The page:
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The Precautionary Helicopter Landing

Helicopter Navigation:  Why Learn Helicopters | Costs | Private Pilot Helicopter | Commercial Pilot Helicopter | Glossary | Helicopter Lesson Guides | Helicopter Ground School | SFAR73
by Darren Smith, CFII/MEI
from PocketLearning, August 2005
CFIDarren Newsletter, May 31, 2011
I was reminded recently of one of my early helicopter experiences in which I made an off-airport precautionary landing.  As in all flying, distraction is the birthplace of the best disasters.  I was in a rush to get to a remote landing area to pick up a document then return to the downtown airport.  Instead of solid calculations which consider distance, winds, and aircraft performance, I let the urgency of the trip affect my judgement.  As a result, fuel wasn't what it should have been, the power setting wasn't what it should have been, and the weather conditions did not cooperate with my viewpoint.  As I finished the return leg of the trip, a certain panic set in when I saw the fuel gauge near zero.  It defied explanation as I had considered winds, distance, trip time, and fuel available.  As I set to determine the reasons why the fuel was becoming critical, I noticed that my power was set higher than I planned for.  I immediately thought I had found the culprit robbing me of fuel. 

The hardest decision in the world for a pilot was facing me:  the off-airport landing. 

As I started the process of looking for potential landing sites, I noticed that my direction of travel was into the wind.  I had planned for a tailwind based on available information!  This had certainly affect my ability to complete the flight as planned.  Strike two. 

After locating several suitable landing zones in front of me, I set up for a straight-in landing to a large open field.  Was I familiar with this landing zone?  Did I know where the obstacles were? 
Strike three!!  An off-airport landing should be treated as a confined area with the associated precautions taken.  I wasn't "out" because I caught my error in time and performed a high & low reconnaisance for the landing zone,  considering surface conditions and escape routes.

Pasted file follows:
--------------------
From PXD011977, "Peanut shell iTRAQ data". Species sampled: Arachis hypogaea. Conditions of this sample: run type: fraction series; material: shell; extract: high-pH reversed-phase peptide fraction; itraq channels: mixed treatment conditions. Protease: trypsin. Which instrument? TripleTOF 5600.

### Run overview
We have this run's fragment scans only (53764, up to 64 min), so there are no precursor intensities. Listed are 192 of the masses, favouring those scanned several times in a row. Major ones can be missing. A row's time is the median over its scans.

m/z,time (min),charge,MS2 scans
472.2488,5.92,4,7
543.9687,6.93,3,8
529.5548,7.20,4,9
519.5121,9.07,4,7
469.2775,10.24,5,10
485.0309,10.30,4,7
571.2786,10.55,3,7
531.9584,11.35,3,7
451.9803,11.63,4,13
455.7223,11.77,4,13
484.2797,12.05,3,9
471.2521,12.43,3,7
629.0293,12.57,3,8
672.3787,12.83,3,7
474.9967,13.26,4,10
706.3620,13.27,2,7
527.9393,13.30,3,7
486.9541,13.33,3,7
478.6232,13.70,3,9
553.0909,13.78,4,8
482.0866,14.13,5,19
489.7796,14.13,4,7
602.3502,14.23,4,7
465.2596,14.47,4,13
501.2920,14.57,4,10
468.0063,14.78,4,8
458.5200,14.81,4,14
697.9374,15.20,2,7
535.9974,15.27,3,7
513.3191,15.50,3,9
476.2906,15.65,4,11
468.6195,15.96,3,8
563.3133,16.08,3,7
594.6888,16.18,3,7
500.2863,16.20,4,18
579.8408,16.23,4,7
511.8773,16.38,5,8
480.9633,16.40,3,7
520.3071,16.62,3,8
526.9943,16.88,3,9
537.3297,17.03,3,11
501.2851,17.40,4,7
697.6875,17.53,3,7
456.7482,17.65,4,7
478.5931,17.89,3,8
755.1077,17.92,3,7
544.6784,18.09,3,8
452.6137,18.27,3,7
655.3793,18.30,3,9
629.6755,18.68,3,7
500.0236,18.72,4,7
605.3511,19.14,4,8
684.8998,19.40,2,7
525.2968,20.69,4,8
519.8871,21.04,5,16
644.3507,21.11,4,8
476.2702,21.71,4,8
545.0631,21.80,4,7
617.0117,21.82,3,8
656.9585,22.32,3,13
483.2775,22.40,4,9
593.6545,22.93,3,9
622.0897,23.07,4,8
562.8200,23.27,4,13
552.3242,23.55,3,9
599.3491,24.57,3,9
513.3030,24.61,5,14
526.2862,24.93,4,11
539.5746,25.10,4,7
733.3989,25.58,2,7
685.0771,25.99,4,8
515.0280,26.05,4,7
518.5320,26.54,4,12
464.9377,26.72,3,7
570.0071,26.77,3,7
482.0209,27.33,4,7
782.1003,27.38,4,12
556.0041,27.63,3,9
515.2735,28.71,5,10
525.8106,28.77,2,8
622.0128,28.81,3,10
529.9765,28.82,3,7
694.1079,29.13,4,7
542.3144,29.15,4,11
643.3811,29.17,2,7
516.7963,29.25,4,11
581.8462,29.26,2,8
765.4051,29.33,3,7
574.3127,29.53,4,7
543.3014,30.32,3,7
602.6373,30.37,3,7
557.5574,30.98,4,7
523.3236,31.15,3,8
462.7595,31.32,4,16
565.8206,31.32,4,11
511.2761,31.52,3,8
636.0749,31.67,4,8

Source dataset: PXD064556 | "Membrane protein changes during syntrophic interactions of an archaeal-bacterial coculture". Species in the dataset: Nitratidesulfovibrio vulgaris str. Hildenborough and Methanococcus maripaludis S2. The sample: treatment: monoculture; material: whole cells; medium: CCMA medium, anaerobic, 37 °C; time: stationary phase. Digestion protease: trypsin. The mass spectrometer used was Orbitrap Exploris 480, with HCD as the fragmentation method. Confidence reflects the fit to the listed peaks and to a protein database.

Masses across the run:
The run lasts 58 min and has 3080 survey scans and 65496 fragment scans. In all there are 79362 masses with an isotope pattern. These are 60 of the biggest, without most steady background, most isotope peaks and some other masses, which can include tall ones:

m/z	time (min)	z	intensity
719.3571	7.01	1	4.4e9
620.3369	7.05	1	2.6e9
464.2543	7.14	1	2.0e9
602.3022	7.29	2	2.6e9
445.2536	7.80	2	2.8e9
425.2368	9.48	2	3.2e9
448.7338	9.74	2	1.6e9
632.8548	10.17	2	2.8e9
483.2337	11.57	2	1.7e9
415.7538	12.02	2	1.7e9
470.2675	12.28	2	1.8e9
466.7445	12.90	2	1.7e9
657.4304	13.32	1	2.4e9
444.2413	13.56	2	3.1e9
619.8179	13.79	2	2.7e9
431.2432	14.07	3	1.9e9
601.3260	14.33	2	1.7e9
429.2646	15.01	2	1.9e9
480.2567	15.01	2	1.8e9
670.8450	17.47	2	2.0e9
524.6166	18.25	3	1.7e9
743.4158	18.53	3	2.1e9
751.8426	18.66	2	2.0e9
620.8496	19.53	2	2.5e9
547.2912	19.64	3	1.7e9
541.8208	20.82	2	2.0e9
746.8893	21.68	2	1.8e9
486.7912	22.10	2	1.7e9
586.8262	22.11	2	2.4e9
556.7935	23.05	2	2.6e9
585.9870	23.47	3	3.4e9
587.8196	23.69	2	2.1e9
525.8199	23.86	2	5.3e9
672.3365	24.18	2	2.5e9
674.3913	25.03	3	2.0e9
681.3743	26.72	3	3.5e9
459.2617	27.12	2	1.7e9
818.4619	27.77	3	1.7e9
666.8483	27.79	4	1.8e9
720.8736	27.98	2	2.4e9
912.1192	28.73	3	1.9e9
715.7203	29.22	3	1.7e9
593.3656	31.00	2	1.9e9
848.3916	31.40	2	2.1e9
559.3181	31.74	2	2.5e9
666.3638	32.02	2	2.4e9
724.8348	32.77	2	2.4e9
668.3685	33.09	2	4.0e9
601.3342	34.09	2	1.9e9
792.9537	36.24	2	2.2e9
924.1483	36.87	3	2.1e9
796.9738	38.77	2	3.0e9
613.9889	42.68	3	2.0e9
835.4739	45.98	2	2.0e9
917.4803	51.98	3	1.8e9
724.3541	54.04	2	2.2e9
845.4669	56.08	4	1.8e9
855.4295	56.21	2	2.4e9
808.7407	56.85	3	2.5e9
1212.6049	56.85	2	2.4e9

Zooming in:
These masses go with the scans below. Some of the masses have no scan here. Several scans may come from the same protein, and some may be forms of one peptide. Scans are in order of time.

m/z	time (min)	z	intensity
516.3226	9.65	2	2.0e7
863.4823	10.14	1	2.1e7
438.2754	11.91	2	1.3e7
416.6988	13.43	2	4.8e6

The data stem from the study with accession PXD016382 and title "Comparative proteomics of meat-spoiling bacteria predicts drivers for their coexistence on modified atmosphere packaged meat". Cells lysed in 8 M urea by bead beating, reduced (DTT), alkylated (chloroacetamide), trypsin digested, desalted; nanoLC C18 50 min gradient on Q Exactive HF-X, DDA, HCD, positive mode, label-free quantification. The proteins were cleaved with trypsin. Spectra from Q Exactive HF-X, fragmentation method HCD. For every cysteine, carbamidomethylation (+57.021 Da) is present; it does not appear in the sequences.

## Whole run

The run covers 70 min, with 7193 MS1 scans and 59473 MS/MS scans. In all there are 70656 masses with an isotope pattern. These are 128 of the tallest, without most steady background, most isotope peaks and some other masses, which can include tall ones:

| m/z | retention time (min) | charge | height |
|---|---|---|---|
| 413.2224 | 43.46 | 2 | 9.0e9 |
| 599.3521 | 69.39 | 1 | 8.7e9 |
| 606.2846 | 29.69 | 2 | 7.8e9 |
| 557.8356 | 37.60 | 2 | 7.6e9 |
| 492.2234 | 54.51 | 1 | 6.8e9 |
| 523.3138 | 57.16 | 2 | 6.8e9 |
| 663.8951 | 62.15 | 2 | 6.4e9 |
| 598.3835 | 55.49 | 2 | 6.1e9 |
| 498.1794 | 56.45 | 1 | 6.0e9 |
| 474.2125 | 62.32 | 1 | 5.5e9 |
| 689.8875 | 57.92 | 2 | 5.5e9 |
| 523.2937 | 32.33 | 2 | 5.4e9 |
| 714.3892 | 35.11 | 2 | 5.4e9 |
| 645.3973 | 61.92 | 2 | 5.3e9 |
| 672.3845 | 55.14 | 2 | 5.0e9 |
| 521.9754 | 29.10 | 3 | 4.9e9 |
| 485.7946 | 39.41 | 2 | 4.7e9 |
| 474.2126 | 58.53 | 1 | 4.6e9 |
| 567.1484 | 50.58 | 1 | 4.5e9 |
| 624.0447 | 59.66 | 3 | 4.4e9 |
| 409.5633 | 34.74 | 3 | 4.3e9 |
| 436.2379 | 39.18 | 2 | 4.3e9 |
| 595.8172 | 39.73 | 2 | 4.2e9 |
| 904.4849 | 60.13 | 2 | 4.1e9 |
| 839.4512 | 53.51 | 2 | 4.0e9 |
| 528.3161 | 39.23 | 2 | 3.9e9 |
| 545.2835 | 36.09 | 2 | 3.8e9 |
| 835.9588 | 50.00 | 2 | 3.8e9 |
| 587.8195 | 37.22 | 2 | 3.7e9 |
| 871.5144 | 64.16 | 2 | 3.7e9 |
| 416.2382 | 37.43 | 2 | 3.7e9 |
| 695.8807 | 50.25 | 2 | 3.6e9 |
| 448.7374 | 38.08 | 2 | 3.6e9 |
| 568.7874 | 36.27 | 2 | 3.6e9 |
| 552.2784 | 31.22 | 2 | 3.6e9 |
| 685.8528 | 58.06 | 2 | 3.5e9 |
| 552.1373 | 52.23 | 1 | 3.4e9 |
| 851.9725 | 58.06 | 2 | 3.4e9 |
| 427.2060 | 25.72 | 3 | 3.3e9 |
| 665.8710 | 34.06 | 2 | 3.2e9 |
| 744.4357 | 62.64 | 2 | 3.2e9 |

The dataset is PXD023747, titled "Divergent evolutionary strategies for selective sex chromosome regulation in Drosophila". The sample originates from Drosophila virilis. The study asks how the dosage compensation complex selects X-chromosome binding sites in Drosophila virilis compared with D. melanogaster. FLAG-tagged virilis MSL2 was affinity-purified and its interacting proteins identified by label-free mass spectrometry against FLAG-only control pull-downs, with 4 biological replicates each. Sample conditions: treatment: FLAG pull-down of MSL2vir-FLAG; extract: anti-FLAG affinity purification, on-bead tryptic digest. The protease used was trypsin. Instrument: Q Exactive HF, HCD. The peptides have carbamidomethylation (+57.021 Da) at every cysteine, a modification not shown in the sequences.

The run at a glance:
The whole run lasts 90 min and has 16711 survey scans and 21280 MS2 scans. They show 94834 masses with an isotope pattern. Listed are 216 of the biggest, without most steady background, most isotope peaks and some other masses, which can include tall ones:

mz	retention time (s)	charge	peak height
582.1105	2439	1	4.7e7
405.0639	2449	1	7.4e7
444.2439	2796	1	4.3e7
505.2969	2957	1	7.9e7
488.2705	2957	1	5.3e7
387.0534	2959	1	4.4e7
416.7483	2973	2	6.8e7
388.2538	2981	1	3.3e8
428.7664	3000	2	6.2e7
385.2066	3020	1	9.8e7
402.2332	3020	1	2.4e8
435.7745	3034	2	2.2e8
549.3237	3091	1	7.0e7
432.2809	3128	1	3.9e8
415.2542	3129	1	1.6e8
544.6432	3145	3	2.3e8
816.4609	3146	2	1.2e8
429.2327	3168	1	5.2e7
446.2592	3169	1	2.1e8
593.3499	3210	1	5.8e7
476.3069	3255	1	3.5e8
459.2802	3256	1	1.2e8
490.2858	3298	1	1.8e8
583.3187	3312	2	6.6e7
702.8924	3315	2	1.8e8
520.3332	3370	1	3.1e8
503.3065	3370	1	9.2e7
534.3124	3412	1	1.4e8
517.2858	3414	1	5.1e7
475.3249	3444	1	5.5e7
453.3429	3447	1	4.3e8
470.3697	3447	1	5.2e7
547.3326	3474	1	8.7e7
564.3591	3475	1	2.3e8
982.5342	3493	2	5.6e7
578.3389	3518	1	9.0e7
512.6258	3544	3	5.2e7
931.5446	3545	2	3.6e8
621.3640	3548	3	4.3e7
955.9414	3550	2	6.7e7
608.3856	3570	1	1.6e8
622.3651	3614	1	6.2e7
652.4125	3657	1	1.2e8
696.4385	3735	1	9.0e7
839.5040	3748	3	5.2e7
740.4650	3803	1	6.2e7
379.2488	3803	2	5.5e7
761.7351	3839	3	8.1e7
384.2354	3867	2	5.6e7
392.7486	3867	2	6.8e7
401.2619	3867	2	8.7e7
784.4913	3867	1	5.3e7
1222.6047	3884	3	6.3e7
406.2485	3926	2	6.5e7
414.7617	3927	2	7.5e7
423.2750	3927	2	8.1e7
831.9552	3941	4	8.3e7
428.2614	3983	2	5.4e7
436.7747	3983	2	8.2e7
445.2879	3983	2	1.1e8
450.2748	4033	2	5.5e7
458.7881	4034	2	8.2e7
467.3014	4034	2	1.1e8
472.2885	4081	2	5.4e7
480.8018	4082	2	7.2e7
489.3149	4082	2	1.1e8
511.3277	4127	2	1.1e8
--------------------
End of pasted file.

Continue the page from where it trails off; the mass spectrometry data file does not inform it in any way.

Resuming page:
My decision was even more difficult as I was only 4 miles away from the airport.  Any landing zone I picked other than the airport would result in the off-airport delivery of fuel.  
That 4 miles didn't seem too far so it was awefully tempting to continue the flight.  As I had been over that ground track on the previous leg of the trip, I knew what faced me was water and powerline hazards if I continued.  I figured a landing in my own hands was far better than a landing in the hands of Dr. Autorotate.  The decision to make the precautionary landing resulted in a safe, under-control landing to an adequate landing zone. 

A quick phone call back to base brought fuel to me in under 30 minutes.  During that time, I had an opportunity to give tours of the helicopter to folks who had never been so close to one, let alone see one land in the field next to their office.  As it turns out, I probably had enough fuel to reach the airport.  But I'll stand on my decision to land as the most safe & conservative choice that could have been made. 

In all we do as pilots, decision-making is by far the most important.  From our preflight planning to the completion of the flight, our ability to  build safeguards and alternatives into our efforts gives us the best chance of success.  Pilot in command responsibilities also include planning alternatives should the flight being undertaken can not be completed as expected. 

Safety Resources

IFR Risk Management
16 Things Helicopter Pilots Must Learn
Making Safe Choices
Flying Discipline
Hazardous Attitudes
Things Your Flight Instructor Worries About
Aviation Safety Programs
Personal Minimums Checklist (Airplane)
Flight Profile Flying - how to improve safety flying the profile
Introduction to Aeronautical Decision Making
    Hazardous Attitudes le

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